Knowing about sex, birth and death come with farm life. I also had nearly unlimited free time as a kid. It was the seventies, before everyone had to be in a sport (which would have been the death of me, lil bookworm that I was.) I’m so glad my sibs and I just roamed the woods creating our own fun. Until I was about nine, one of my favorite things was playing on the rock pile by one of the fields. Hours of entertainment.

    Of course, we were also all indentured servants, but let’s not wreck the romantic haze I’ve put on this….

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  24. Dexter said on August 5, 2010 at 5:08 pm

    “Saddlebags, A Collection of Columns and Stories”, by the late Shelby Strother of The Detroit News is the best book of this topic I have ever read. I was really sad the day I called the News and reached a security guard and asked him what became of Shelby Strother, and the guy told me he had died of liver cancer. This was nineteen years ago but I still remember Mr. Strother. You can still get the book on Amazon for about $17.

    As the loving owner of my beloved Jack Russell , Neollie, the story was just another ho-hummer for me…my dog does stuff every day; I ought to keep a journal.
    I thinks she has injured my rotator cuff by bolting after pedestrians and cyclists and other animals, stressing out the leash…I try to be aware, but she is so damn fast. My Labrador Retriever passed a year ago now, as I told you folks about then, and this Jack-dog is technically my wife’s, but I am retired and she ain’t…anyway, she’s my dog now, and I love her, but she can be a mean little bitch to almost everyone else in her worldview.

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  25. prospero said on August 5, 2010 at 5:13 pm

    Commoniss one world bike riders, Republicans are monitoring your unAmerican behavior and you’re not going to get away with it. That means you Nancy Nall.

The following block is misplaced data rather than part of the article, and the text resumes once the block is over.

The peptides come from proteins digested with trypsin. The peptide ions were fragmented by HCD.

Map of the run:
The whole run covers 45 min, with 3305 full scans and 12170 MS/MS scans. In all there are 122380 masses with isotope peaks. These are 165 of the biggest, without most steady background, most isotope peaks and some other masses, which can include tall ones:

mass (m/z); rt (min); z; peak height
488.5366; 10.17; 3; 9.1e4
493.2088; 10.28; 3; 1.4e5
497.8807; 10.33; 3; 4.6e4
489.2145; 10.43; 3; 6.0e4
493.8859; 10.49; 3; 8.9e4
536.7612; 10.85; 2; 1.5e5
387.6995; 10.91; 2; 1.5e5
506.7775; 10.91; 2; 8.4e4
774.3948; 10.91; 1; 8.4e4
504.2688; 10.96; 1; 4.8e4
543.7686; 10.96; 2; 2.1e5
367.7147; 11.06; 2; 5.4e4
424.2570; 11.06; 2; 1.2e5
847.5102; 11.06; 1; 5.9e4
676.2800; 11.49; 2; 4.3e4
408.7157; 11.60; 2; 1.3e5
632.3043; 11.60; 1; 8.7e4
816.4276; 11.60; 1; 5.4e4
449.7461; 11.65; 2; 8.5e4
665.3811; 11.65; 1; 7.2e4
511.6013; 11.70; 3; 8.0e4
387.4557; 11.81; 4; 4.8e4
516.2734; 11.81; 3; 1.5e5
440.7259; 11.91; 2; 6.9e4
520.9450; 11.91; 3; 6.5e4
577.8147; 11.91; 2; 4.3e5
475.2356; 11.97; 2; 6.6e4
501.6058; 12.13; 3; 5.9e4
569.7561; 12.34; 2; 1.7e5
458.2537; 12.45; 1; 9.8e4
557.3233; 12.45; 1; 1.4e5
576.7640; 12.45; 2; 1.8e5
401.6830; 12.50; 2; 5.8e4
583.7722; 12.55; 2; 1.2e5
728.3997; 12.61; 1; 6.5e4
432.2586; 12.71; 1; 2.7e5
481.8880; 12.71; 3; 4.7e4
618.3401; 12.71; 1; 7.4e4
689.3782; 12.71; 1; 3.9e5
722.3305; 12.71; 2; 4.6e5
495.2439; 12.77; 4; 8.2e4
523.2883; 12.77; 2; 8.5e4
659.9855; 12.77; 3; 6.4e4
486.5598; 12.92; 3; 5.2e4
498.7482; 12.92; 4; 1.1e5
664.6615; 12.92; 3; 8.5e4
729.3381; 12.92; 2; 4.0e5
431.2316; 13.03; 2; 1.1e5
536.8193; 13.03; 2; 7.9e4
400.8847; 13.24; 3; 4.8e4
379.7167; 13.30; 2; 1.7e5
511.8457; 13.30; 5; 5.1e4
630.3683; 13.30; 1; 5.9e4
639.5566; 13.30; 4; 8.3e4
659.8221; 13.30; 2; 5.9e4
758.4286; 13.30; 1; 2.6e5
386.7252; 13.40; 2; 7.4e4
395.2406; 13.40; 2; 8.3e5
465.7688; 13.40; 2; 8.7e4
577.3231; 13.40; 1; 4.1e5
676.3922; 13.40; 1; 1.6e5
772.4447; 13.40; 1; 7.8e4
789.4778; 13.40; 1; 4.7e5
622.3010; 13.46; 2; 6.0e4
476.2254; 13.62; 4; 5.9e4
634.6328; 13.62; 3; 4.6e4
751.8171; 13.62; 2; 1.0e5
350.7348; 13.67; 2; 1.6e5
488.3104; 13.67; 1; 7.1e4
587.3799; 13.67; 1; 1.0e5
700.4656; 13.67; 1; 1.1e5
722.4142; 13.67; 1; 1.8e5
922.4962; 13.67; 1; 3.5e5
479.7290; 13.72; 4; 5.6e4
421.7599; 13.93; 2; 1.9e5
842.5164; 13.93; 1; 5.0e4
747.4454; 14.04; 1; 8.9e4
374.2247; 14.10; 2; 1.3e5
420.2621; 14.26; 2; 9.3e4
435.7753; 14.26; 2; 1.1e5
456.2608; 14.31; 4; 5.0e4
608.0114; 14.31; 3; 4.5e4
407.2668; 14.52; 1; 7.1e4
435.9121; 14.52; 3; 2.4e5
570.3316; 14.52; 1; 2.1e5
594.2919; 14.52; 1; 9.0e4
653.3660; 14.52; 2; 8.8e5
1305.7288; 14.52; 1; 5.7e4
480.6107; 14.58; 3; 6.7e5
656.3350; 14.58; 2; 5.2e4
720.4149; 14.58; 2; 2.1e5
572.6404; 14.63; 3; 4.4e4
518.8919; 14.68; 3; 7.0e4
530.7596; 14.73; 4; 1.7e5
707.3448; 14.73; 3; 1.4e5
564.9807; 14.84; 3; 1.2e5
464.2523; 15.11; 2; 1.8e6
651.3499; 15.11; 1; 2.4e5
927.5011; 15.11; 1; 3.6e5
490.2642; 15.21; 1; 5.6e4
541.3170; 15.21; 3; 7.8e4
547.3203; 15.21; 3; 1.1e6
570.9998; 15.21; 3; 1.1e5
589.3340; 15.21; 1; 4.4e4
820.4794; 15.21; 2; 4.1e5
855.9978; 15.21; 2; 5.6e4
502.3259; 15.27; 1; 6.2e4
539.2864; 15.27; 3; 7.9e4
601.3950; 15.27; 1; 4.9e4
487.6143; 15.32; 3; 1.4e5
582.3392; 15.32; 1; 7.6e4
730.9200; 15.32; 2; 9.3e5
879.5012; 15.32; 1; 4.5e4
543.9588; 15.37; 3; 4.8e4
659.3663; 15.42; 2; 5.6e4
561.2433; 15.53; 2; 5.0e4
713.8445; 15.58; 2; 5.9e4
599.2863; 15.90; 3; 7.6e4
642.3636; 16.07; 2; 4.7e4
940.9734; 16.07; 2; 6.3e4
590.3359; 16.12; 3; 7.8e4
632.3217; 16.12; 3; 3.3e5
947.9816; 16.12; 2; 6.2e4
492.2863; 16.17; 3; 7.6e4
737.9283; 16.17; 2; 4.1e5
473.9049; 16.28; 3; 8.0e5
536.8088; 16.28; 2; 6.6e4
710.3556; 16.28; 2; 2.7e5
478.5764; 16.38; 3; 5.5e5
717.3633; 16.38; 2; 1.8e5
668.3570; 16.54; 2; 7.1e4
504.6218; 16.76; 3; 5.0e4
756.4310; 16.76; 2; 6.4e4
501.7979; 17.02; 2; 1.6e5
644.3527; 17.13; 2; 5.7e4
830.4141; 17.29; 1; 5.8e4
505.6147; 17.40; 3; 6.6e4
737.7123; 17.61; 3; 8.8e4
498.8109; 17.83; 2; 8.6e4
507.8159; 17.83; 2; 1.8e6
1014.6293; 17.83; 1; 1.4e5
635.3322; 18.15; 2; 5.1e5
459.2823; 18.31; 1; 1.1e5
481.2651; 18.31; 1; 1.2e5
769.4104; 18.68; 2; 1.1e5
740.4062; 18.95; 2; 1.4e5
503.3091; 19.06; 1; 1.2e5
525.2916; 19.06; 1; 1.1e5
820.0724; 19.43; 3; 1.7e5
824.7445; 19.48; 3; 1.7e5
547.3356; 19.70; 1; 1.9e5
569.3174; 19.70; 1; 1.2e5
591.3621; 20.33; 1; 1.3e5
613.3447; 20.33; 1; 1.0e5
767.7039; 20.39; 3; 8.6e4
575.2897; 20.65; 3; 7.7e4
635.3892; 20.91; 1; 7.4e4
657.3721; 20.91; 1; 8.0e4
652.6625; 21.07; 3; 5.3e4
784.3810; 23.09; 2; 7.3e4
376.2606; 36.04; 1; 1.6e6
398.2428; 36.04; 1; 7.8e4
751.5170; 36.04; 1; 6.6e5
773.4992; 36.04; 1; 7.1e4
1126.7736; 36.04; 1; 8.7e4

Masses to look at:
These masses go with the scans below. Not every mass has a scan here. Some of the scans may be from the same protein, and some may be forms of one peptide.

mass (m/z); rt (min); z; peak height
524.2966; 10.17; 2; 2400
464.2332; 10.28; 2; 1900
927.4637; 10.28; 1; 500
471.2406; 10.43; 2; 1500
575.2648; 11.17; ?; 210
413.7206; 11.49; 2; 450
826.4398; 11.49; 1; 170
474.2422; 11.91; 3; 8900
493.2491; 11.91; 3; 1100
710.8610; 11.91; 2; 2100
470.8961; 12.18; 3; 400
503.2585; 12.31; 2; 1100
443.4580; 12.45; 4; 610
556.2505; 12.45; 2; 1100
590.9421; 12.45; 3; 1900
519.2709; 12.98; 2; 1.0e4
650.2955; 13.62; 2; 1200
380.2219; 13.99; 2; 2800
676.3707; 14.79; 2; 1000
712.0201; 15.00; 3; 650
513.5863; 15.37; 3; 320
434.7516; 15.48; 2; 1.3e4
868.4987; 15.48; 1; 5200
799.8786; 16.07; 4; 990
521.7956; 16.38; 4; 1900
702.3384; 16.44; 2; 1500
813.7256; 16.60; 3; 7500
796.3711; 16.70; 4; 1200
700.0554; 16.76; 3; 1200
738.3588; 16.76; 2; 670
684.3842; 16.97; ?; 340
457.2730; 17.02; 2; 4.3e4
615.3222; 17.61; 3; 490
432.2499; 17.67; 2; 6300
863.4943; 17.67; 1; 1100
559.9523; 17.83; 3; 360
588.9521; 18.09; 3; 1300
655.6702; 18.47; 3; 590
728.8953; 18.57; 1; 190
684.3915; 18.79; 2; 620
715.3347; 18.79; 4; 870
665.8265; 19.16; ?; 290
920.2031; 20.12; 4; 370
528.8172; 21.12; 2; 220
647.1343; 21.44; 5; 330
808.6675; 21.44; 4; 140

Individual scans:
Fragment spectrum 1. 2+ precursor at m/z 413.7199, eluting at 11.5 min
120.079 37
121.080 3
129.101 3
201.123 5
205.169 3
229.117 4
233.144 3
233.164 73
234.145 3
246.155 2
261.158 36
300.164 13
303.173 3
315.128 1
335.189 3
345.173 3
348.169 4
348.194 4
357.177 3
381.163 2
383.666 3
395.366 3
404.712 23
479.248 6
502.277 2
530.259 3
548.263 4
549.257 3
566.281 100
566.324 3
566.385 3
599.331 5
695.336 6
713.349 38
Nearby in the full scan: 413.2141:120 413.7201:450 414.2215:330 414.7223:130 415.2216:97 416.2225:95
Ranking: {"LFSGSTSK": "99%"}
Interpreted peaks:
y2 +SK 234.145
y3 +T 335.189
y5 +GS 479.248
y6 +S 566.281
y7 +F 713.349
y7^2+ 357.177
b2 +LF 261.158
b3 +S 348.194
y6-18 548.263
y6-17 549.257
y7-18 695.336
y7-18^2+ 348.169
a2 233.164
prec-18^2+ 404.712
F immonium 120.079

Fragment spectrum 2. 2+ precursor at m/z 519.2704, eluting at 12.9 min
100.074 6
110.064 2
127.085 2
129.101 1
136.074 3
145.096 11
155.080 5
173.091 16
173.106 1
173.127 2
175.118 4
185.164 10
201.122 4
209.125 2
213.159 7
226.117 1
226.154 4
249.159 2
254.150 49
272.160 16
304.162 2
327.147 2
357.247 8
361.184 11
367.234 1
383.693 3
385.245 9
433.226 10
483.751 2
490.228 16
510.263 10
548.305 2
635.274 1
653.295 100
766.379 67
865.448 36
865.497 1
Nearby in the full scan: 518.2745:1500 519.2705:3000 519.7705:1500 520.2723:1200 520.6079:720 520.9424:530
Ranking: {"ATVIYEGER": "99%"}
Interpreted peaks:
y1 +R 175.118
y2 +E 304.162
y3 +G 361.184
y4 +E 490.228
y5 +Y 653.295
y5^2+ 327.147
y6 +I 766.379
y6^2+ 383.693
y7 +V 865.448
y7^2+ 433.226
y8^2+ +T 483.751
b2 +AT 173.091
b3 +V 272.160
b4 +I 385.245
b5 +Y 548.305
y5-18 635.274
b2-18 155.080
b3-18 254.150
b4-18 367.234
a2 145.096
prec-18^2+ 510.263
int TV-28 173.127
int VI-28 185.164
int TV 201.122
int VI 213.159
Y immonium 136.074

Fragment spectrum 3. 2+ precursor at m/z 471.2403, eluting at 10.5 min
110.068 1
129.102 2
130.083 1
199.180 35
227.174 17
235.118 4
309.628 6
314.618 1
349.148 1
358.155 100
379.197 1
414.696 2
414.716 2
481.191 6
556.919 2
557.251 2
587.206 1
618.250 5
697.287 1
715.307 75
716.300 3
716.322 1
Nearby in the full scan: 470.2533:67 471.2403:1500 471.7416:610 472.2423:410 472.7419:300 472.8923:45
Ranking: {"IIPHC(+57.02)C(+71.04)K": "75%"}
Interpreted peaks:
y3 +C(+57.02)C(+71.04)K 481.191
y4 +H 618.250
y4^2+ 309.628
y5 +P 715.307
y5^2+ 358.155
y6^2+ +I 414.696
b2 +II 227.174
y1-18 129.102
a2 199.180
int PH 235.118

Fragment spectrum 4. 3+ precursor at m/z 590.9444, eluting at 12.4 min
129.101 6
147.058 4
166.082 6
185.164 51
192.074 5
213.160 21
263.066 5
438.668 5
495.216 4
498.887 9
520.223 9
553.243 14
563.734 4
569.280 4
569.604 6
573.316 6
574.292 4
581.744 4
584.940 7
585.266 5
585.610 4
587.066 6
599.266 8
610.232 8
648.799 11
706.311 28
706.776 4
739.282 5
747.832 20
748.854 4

Again, I ask: shouldn’t the act of voting for a candidate this crazy be sufficient grounds for permanent disenfranchisement, or at least enough to bar participation until a doctor’s note is procured?

    I remember Sohio gas stations, and got enjoyed the bit, but in what twisted universe is James Whitcomb Riley a “great” poet. I mean, maybe not quite as excruciatig as Joyce Kilmer, but he ain’t no Vachel Lindsay, the Prairie Troubador, either.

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  26. Jen said on August 5, 2010 at 5:18 pm

    I’m increasingly finding that, even with the fact that I’m a copy editor now instead of a reporter, it’s hard to keep up a blog and try to find time, energy and creativity to write anything else. A friend and I are attempting to co-write a novel, and my blogs, both my personal one my sister and I just started (thebooktarts.blogspot.com) and my work one (www.fwdailynews.com/jenny) are getting neglected this week. I wish I had about 36 hours in the day.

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  27. moe99 said on August 5, 2010 at 5:20 pm

    Our dog, Mandy, went into heat while we were on vacation when I was in the 6th grade. We came back to a pile of neighborhood dogs lined up to service her. I remember watching the antics from the kitchen and turning to my mother in disgust, saying, “I’m sure glad humans don’t do that.” You would have thought that was a teachable moment but no. I had to wait til 7th grade when Julie and Holly set me straight as we were walking home from school. I was still disgusted.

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  28. Dexter said on August 5, 2010 at 5:20 pm

    Nice to see the Sohio logo once more. I felt like a foreigner when Dad would drive east fifteen miles , we’d cross the border and within a minute see the Edgerton Sohio sign, when in Indiana we had Standard.
    I was surprised when in 1995 I drove to Omaha and I saw a few Sinclair stations, with the big “Dino the dinosaur” signs in Iowa. I was shocked, actually and felt as if I was in a time warp.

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  29. Barbara said on August 5, 2010 at 5:38 pm

    I remember the Sohio ads, and I was in school in Cleveland when the big rubber stamp was (not) planted in front of their building. Caused quite a ruckus, as I recall…

    Considering making a book of your blog? One of my Twitter-friends was involved in Anthologize, which says it will turn your wordpress blog into an epub. Haven’t tried it, so I don’t know how nice it is. My blog posts are most definitely not book-worthy, not even vanity press.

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  30. Dexter said on August 5, 2010 at 5:44 pm

    More oil company talk: my attorney’s grandfather was in John D. Rockefeller’s “inner circle”. The grandfather had a tanker named after him. The tanker met a tragic end…check out the photo and the one-paragraph story.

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  31. jcburns said on August 5, 2010 at 6:55 pm

    The feature that calls up any number of Nancy columns based on a keyword has been there all along. It’s the damn search box! Give it a try! Put something really obscure in there. Put one of her catchphrases or tics. Knock yourself out!

    And Nancy, it looks like 1,123,927 words as of NOW, although I’d have to check for whether that counts links and so on.